Regulatory and policy considerations for the implementation of gene drive-modified mosquitoes to prevent malaria transmission
Gene drive-modified mosquitoes (GDMMs) are being developed as possible new tools to prevent transmission of malaria and other mosquito-borne diseases. To date no GDMMs have yet undergone field testing. This early stage is an opportune time for developers, supporters, and possible users to begin to consider the potential regulatory requirements for eventual implementation of these technologies in national or regional public health programs, especially as some of the practical implications of these requirements may take considerable planning, time and coordination to address.
James, S. L., Dass, B., & Quemada, H. (2023). Regulatory and policy considerations for the implementation of gene drive-modified mosquitoes to prevent malaria transmission. Transgenic Research, 1-16.
Release of sterile Aedes aegypti mosquitoes: chilling effect on mass-reared males survival and escape ability and on irradiated males sexual competitiveness
In the sterile insect technique, it is important to measure the impact of mass-rearing and handling of sterile males to allow a successful control of the target wild population. This study evaluates the effect of pre-release chilling on the survival, escape ability, and sexual competitiveness of male Aedes aegypti.
Sánchez-Aldana-Sánchez, G. A., Liedo, P., Bond, J. G., & Dor, A. (2023). Release of sterile Aedes aegypti mosquitoes: chilling effect on mass-reared males survival and escape ability and on irradiated males sexual competitiveness. Scientific Reports, 13(1), 3797.
From the Lab to the Field: Long-Distance Transport of Sterile Aedes Mosquitoes
Pilot programs of the sterile insect technique (SIT) against Aedes aegypti may rely on importing significant and consistent numbers of high-quality sterile males from a distant mass rearing factory. As such, long-distance mass transport of sterile males may contribute to meet this requirement if their survival and quality are not compromised. This study therefore aimed to develop and assess a novel method for long-distance shipments of sterile male mosquitoes from the laboratory to the field.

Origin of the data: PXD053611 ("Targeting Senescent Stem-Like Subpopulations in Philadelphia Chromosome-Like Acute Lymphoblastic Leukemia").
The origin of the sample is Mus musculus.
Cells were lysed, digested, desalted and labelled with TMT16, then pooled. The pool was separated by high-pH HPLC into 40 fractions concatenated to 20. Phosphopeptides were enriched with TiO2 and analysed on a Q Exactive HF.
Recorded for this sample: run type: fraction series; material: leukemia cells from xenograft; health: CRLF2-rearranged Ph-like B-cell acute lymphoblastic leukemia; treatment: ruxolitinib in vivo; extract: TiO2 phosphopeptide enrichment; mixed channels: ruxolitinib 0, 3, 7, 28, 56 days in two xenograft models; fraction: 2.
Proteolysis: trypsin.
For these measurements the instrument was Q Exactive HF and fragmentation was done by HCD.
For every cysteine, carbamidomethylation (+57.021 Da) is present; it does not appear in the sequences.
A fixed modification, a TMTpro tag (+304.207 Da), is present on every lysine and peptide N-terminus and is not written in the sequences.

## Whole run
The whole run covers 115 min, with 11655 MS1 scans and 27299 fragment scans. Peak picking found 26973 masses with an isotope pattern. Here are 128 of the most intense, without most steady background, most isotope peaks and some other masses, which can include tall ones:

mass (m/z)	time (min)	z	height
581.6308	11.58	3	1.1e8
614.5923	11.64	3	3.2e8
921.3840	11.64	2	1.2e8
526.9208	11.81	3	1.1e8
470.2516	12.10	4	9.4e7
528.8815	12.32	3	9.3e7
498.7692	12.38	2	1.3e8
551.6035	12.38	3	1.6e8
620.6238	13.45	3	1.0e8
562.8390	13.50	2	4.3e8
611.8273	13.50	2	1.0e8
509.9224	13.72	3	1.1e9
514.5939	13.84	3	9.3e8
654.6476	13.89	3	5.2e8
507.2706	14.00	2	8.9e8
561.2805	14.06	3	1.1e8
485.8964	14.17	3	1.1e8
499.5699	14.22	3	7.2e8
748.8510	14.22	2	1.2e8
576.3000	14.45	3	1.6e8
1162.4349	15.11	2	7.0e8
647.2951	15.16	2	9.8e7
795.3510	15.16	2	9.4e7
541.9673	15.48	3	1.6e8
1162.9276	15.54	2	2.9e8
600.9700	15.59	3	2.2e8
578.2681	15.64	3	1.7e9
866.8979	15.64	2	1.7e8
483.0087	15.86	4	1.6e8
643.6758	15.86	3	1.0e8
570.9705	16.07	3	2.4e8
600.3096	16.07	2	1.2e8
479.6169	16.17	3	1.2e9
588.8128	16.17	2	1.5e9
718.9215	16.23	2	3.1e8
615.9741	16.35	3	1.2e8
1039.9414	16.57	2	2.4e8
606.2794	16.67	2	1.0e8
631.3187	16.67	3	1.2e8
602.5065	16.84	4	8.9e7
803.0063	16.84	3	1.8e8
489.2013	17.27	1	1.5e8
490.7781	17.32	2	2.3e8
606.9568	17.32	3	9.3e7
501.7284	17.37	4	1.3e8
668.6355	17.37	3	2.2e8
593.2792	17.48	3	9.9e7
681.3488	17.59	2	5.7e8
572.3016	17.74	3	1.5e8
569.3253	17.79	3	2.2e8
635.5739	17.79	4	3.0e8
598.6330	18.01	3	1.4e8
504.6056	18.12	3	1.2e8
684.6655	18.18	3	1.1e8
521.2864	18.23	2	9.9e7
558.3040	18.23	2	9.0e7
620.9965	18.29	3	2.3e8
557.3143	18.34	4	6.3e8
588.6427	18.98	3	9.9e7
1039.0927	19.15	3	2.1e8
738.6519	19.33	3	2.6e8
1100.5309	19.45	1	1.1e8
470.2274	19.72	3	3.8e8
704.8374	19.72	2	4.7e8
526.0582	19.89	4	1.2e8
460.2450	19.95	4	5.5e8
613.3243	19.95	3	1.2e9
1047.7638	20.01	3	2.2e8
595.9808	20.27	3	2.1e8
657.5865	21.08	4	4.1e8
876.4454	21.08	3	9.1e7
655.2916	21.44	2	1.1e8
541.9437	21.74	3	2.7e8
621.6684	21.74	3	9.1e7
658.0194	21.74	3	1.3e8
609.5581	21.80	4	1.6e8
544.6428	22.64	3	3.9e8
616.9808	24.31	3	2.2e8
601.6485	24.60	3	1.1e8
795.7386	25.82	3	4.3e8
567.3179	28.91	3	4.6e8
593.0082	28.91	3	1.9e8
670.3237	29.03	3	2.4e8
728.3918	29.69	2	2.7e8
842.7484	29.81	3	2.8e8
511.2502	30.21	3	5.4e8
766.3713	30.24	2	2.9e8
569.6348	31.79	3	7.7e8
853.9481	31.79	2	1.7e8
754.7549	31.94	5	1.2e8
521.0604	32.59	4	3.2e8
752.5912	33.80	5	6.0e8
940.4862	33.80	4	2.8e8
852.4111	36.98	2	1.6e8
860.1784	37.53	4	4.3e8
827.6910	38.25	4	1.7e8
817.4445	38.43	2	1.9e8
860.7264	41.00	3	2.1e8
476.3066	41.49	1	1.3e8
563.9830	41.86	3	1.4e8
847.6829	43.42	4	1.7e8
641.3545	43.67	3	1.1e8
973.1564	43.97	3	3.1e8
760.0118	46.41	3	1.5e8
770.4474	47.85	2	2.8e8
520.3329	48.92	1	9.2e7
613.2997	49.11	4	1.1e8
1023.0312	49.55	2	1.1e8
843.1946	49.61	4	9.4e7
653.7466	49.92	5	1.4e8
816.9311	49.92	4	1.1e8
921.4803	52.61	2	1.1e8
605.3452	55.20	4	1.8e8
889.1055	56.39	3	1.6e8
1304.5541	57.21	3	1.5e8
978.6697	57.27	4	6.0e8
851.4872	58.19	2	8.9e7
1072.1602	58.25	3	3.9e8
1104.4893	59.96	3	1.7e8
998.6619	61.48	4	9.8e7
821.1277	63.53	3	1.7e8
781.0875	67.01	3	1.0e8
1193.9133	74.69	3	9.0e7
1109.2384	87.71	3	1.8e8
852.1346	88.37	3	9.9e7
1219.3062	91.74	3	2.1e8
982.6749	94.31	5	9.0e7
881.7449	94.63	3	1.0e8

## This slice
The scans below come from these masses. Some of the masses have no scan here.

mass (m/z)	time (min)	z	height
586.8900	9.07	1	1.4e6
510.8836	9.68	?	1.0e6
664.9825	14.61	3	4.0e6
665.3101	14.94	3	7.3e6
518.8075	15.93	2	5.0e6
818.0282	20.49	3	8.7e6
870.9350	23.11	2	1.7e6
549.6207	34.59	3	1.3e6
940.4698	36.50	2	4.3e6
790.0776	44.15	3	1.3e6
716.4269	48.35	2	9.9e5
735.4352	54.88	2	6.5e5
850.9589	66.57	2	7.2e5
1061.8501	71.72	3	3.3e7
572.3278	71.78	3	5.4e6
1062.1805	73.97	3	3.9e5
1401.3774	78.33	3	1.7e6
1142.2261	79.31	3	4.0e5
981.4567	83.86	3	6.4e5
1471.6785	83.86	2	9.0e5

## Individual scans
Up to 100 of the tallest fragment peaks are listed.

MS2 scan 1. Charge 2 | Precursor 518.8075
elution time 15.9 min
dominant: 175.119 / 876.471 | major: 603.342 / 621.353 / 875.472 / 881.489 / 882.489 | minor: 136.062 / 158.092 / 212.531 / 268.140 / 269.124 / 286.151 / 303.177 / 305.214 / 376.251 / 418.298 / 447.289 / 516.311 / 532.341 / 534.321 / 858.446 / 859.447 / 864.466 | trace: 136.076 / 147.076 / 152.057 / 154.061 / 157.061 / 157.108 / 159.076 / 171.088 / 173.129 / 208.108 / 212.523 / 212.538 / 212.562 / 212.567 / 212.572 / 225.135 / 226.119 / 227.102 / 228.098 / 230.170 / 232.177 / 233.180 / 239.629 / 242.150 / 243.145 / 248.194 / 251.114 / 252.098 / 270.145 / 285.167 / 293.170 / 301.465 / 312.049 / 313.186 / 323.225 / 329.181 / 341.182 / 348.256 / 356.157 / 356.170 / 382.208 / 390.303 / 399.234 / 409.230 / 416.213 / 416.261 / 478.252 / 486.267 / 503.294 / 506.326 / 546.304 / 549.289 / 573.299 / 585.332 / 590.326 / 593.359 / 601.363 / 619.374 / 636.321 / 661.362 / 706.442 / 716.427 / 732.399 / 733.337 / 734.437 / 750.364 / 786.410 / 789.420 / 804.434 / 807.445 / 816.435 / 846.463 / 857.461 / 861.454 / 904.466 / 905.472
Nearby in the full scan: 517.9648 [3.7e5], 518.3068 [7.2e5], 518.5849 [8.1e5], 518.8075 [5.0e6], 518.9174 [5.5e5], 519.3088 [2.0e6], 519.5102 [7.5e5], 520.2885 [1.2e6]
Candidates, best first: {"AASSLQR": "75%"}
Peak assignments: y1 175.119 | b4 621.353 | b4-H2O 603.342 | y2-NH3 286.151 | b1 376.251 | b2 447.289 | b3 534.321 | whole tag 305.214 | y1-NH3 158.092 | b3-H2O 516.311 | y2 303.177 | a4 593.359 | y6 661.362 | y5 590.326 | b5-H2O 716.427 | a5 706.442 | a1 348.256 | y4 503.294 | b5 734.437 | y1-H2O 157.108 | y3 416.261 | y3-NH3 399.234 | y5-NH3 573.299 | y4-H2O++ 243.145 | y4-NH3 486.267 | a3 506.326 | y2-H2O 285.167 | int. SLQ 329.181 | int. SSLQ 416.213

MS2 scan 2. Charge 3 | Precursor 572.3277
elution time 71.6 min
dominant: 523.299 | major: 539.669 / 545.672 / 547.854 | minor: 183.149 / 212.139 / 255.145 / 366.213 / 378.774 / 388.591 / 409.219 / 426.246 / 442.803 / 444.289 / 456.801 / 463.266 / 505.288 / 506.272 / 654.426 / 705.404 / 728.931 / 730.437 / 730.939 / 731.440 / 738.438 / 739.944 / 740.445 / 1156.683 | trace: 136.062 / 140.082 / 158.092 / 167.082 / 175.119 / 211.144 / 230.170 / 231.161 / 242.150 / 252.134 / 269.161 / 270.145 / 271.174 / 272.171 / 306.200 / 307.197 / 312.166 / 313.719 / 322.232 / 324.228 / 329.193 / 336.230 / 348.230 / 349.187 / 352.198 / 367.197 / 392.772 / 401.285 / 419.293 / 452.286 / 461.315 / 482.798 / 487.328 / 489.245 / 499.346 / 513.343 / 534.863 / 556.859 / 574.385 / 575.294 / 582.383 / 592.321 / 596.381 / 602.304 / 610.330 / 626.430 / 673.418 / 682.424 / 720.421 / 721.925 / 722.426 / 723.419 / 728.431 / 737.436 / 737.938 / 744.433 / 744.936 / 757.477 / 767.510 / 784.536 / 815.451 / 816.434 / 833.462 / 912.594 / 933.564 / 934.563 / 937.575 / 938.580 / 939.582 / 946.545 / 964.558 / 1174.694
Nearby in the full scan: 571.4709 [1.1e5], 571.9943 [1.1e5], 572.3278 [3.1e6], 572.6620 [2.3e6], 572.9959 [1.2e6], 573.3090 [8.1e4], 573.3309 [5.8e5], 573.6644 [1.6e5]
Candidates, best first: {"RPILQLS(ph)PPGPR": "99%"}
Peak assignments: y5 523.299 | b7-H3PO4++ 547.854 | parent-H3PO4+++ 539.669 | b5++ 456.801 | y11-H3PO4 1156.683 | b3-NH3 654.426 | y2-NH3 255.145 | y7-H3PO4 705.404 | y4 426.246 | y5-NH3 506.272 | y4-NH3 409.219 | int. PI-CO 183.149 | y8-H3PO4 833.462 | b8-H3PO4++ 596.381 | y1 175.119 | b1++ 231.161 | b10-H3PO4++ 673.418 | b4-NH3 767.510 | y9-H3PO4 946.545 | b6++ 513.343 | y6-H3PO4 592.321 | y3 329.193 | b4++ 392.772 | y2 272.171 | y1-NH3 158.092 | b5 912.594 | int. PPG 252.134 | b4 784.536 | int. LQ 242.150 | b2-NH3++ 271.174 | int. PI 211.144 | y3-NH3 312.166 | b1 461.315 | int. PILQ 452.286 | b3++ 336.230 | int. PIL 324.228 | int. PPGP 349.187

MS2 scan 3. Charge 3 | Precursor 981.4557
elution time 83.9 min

Maïga, H., Bakhoum, M. T., Mamai, W., Diouf, G., Bimbilé Somda, N. S., Wallner, T., … & Bouyer, J. (2023). From the lab to the field: Long-distance transport of sterile Aedes mosquitoes. Insects, 14(2), 207.
Review of gene drive modelling and implications for risk assessment of gene drive organisms
Synthetic gene drive (GD) systems constitute a form of novel invasive environmental biotechnology with far-reaching consequences beyond those of other known genetically modified organisms (GMOs). During the last 10 years, the development of GD systems has been closely linked to mathematical modelling which can provide feedback on how to achieve gene drive spread but also may be used to predict the ecological consequences of a gene drive release. GMOs, thus also GD systems, need to pass an environmental risk assessment (ERA) prior to a release into the environment. Models in this respect may play an important role because a release of GD organisms, even at a small scale, may not be reversible.
Frieß, J. L., Lalyer, C. R., Giese, B., Simon, S., & Otto, M. (2023). Review of gene drive modelling and implications for risk assessment of gene drive organisms. Ecological Modelling, 478, 110285.
Harnessing Wolbachia cytoplasmic incompatibility alleles for confined gene drive: A modeling study
Wolbachia bacteria can be placed into insects and released into the wild, where the Wolbachia spreads throughout the insect population. They have been used as an effective disease control tool because the Wolbachia reduces transmission of pathogens by mosquitoes. It may also be possible to use the Wolbachia spread mechanism to power a gene drive, allowing for flexible deployment of cargo genes in insect populations.
Li, J., & Champer, J. (2023). Harnessing Wolbachia cytoplasmic incompatibility alleles for confined gene drive: A modeling study. PLoS Genetics, 19(1), e1010591.